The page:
Dumas, Alexandre – from Memoirs – Recounts the experiences of Mr. Villenave
Type of Spiritual Experience
A description of the experience
as quoted in Ernesto Bozzano - Psychic phenomena at the moment of death [110 cases suggesting survival after death]
Telekinesis related to death event
1-st case. - I begin with an example from My Memoirs, by Alexandre Dumas Sr. (chapter CXV). This author recounts how, having gone to his friend Villanelle's house one night to give him a letter he had been entrusted with, he found him asleep in an armchair and without light. He goes on to tell us:
"You see", said Mr. Villenave, "it's quite strange... I had fallen asleep, twilight had arrived. Meanwhile, the fire went out. You woke me up and you found me without light. Not realizing the noise that was made at home, it was probably the air from the door that passed over my face, but when I woke up, it seemed to me I saw something white like a shroud flying before my eyes.... That's very strange, isn't it?" Villenave continued with such a body movement, which indicates a chill running through the cooled limbs. "Here you are; good!"
And he reached out his hand to me.
I replied to his courtesy, passing the letter, that I brought him, from hand to hand.
- Why are you standing there? Villenave asked me.
- Ah! Forgive me, I forgot... a letter that Françoise gave me for you, and which is the cause I disturbed you.
- Thank you very much. - Please, hold out your hand and give me a match. Actually, I'm still numb and if I were superstitious, I'd believe in foreboding.
He took the match that I gave him, and lit it in the red ashes of the fireplace.
As the match caught on fire, a light spread through the room, and, as dim as it was, the objects could be distinguished. Ah! My God, I thought to myself suddenly; what happened to your beautiful pastel?
- You see: the glass and frame are broken; I will wait for the glassmaker and framer... This is incomprehensible!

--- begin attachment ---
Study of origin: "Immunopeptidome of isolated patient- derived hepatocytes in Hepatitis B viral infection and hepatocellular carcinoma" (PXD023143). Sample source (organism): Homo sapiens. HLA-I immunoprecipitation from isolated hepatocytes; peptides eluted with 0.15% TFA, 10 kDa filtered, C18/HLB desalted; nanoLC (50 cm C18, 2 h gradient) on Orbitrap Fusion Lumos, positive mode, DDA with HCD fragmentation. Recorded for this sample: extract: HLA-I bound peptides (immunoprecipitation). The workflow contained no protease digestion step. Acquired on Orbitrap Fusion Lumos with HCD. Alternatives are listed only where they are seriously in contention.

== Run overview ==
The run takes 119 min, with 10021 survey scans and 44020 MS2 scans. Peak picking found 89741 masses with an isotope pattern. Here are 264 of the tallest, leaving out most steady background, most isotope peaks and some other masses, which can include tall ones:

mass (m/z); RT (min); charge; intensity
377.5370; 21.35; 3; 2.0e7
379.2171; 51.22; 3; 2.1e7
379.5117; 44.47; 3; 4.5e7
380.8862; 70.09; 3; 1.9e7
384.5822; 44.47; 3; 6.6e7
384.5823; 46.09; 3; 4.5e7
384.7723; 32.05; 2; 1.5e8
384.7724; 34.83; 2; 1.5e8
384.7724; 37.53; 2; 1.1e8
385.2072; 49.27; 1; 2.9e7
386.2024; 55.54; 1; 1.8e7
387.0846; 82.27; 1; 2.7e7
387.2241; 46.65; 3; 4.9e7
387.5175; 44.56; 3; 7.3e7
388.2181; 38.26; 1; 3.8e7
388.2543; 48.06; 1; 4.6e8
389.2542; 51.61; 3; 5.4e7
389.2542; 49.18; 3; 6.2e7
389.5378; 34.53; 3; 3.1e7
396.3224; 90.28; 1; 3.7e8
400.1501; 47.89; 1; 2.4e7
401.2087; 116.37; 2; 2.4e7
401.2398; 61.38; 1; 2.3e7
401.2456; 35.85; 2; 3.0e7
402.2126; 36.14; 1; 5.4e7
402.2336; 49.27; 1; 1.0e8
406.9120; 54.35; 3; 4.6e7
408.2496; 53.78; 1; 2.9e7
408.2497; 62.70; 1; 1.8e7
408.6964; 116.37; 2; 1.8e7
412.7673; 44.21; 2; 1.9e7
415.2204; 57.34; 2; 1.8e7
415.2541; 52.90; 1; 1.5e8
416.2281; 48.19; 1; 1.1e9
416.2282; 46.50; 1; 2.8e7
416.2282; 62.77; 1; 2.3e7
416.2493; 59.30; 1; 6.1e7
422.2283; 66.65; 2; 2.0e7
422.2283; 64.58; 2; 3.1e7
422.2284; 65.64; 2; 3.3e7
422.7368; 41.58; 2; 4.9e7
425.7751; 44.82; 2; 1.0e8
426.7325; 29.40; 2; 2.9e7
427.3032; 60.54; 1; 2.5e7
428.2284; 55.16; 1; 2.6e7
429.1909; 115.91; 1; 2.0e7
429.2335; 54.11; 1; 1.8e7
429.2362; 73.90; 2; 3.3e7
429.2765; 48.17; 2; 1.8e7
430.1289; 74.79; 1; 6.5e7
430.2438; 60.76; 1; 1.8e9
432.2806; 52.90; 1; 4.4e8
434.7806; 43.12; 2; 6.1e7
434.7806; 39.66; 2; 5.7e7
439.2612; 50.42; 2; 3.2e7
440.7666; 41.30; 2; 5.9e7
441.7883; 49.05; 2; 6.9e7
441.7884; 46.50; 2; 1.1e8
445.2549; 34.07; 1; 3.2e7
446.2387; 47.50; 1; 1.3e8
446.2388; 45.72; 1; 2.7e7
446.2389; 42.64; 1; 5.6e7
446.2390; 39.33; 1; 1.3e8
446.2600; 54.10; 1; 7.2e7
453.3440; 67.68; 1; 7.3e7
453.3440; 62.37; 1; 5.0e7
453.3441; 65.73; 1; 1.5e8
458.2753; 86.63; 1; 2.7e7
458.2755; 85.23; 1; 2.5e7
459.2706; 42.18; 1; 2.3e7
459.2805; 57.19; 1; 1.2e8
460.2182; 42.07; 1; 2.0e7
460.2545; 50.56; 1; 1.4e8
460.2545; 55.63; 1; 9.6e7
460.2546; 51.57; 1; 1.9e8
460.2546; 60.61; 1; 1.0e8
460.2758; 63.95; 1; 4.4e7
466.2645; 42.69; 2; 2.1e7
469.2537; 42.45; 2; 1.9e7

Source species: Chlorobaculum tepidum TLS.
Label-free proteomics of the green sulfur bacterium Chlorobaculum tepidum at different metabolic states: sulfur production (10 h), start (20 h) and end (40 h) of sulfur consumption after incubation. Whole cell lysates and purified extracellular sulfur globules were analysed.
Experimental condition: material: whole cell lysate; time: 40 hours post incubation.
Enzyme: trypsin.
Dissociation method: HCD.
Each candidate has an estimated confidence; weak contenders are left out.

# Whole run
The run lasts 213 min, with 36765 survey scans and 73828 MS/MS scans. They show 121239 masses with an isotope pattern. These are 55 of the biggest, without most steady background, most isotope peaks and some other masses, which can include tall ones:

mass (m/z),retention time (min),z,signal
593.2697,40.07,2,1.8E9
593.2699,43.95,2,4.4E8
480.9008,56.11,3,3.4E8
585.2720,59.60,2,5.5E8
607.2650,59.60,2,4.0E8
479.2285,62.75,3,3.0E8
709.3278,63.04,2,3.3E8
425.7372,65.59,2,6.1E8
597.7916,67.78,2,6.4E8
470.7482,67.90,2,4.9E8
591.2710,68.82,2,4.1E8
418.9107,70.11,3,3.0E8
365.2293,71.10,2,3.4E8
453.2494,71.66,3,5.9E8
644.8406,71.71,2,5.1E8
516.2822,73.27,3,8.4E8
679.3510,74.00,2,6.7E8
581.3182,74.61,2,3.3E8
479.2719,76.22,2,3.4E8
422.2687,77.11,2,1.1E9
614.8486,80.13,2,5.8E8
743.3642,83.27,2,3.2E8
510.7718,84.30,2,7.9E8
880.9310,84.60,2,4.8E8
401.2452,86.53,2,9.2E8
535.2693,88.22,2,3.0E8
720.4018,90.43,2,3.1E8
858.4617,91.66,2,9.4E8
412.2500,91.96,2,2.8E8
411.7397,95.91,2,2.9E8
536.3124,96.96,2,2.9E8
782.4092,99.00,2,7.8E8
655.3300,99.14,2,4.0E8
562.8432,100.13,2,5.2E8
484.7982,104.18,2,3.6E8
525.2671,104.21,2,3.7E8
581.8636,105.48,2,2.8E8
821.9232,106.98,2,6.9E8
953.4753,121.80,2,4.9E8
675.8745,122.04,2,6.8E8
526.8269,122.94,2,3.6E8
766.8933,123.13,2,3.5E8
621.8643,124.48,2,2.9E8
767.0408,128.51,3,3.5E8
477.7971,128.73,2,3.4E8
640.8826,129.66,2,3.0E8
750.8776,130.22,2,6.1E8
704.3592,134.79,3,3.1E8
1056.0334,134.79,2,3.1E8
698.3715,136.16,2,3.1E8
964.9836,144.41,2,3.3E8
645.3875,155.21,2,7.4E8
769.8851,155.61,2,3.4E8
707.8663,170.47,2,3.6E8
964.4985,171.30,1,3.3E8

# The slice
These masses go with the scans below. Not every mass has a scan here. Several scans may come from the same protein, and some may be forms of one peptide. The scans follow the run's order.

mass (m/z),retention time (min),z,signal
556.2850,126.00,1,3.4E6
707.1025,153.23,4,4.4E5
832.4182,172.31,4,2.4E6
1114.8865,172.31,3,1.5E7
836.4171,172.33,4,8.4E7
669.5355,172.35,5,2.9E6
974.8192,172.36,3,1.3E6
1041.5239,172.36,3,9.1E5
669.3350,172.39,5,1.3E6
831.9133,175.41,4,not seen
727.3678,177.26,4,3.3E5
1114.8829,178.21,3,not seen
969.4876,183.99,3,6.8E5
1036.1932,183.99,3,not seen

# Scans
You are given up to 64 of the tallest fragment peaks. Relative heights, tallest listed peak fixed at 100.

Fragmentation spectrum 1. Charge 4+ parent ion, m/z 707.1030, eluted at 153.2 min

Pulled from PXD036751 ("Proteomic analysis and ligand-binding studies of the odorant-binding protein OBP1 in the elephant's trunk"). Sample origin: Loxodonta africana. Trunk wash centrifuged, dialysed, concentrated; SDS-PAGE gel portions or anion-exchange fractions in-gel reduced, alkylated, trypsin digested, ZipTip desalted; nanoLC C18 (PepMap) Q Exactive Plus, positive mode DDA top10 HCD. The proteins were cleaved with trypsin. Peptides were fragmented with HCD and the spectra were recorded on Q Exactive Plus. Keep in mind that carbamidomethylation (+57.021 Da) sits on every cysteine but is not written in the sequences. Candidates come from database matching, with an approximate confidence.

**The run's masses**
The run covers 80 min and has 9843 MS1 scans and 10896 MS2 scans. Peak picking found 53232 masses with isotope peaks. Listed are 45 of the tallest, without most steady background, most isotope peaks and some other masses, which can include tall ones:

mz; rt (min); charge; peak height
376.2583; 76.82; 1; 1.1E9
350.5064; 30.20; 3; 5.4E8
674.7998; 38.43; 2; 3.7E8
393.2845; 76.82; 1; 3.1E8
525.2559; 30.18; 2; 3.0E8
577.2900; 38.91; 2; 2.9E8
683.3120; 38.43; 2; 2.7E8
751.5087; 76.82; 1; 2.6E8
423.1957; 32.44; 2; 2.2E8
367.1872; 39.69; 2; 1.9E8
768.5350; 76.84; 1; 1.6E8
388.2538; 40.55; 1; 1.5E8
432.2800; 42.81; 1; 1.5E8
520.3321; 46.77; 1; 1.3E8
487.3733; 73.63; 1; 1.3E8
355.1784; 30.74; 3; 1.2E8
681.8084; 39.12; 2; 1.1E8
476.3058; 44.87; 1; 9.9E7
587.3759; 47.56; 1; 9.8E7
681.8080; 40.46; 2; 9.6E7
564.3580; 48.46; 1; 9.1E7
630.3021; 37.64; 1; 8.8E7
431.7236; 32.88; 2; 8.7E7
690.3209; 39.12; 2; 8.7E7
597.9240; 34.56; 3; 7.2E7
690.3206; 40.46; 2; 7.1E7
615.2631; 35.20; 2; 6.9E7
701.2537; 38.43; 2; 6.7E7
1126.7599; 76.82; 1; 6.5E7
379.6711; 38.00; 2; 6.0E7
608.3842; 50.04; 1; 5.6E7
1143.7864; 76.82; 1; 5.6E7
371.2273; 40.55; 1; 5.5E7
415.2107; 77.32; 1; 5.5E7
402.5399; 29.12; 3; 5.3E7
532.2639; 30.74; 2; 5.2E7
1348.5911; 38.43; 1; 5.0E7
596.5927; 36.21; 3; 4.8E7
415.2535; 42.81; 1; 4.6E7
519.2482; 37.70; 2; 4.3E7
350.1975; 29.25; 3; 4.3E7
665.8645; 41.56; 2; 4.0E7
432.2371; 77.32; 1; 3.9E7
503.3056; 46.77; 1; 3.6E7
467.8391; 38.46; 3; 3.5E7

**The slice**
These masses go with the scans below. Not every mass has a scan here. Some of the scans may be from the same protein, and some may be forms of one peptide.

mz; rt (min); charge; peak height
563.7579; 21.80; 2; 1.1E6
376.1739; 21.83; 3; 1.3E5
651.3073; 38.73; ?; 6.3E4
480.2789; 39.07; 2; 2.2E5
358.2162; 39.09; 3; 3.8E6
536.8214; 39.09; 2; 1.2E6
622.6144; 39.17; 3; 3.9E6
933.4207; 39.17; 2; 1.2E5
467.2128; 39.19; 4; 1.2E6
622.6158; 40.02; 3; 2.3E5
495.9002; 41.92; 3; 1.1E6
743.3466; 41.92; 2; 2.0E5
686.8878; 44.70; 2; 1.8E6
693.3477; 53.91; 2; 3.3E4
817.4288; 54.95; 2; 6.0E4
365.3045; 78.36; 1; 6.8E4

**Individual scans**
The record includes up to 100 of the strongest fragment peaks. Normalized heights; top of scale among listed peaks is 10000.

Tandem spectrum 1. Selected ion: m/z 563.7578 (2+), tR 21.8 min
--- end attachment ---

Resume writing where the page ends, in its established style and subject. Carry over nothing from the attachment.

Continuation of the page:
- What is incomprehensible?
- The way in which it fell.
- The nail came loose? the piton broke?
- None of that. Imagine the day before yesterday, I had been working all night. It was a quarter before midnight, I was tired, and yet I still had to review the proofs of a small compact edition of my Ovid. I decided to combine my fatigue with my work, lying down and seeing the proofs in my bed. I lay down and put my candle on my bedside table; its glow was reflected on the portrait of my dear friend; my eyes followed the glow of the candle; I said good evening to her as usual.
A half-opened window let a little wind pass by; the wind made the flame of my candle flicker, so that it seemed to me that the portrait responds good evening, by a movement of head like mine! You understand that I called this movement vision, madness; but, madness or vision is my spirit that cares about this movement; the more I think about it, the more I figure out that it is real; my eyes, drawn to a one-point only, leave my Ovid to fix on the portrait; my distracted spirit spontaneously goes back to the first days of my youth; these first days come back one by one before me.... I think I told you, the girl from this portrait held a big place in these first days! So here I am, sailing full sails in my memories of twenty-five years. I speak to the portrait as if the painted girl could hear me, and now my memory answers for it; now it seems to me that the portrait stirs the lips; now it seems to me that its colours are fading; now it seems to me that its physiognomy is saddened and takes on a gloomy expression.... something like a farewell smile passes over her lips; a tear rises up to her eyes, and is ready to wet the glass. Midnight begins to ring: I shudder against my will; - why? I don't know! I don't know!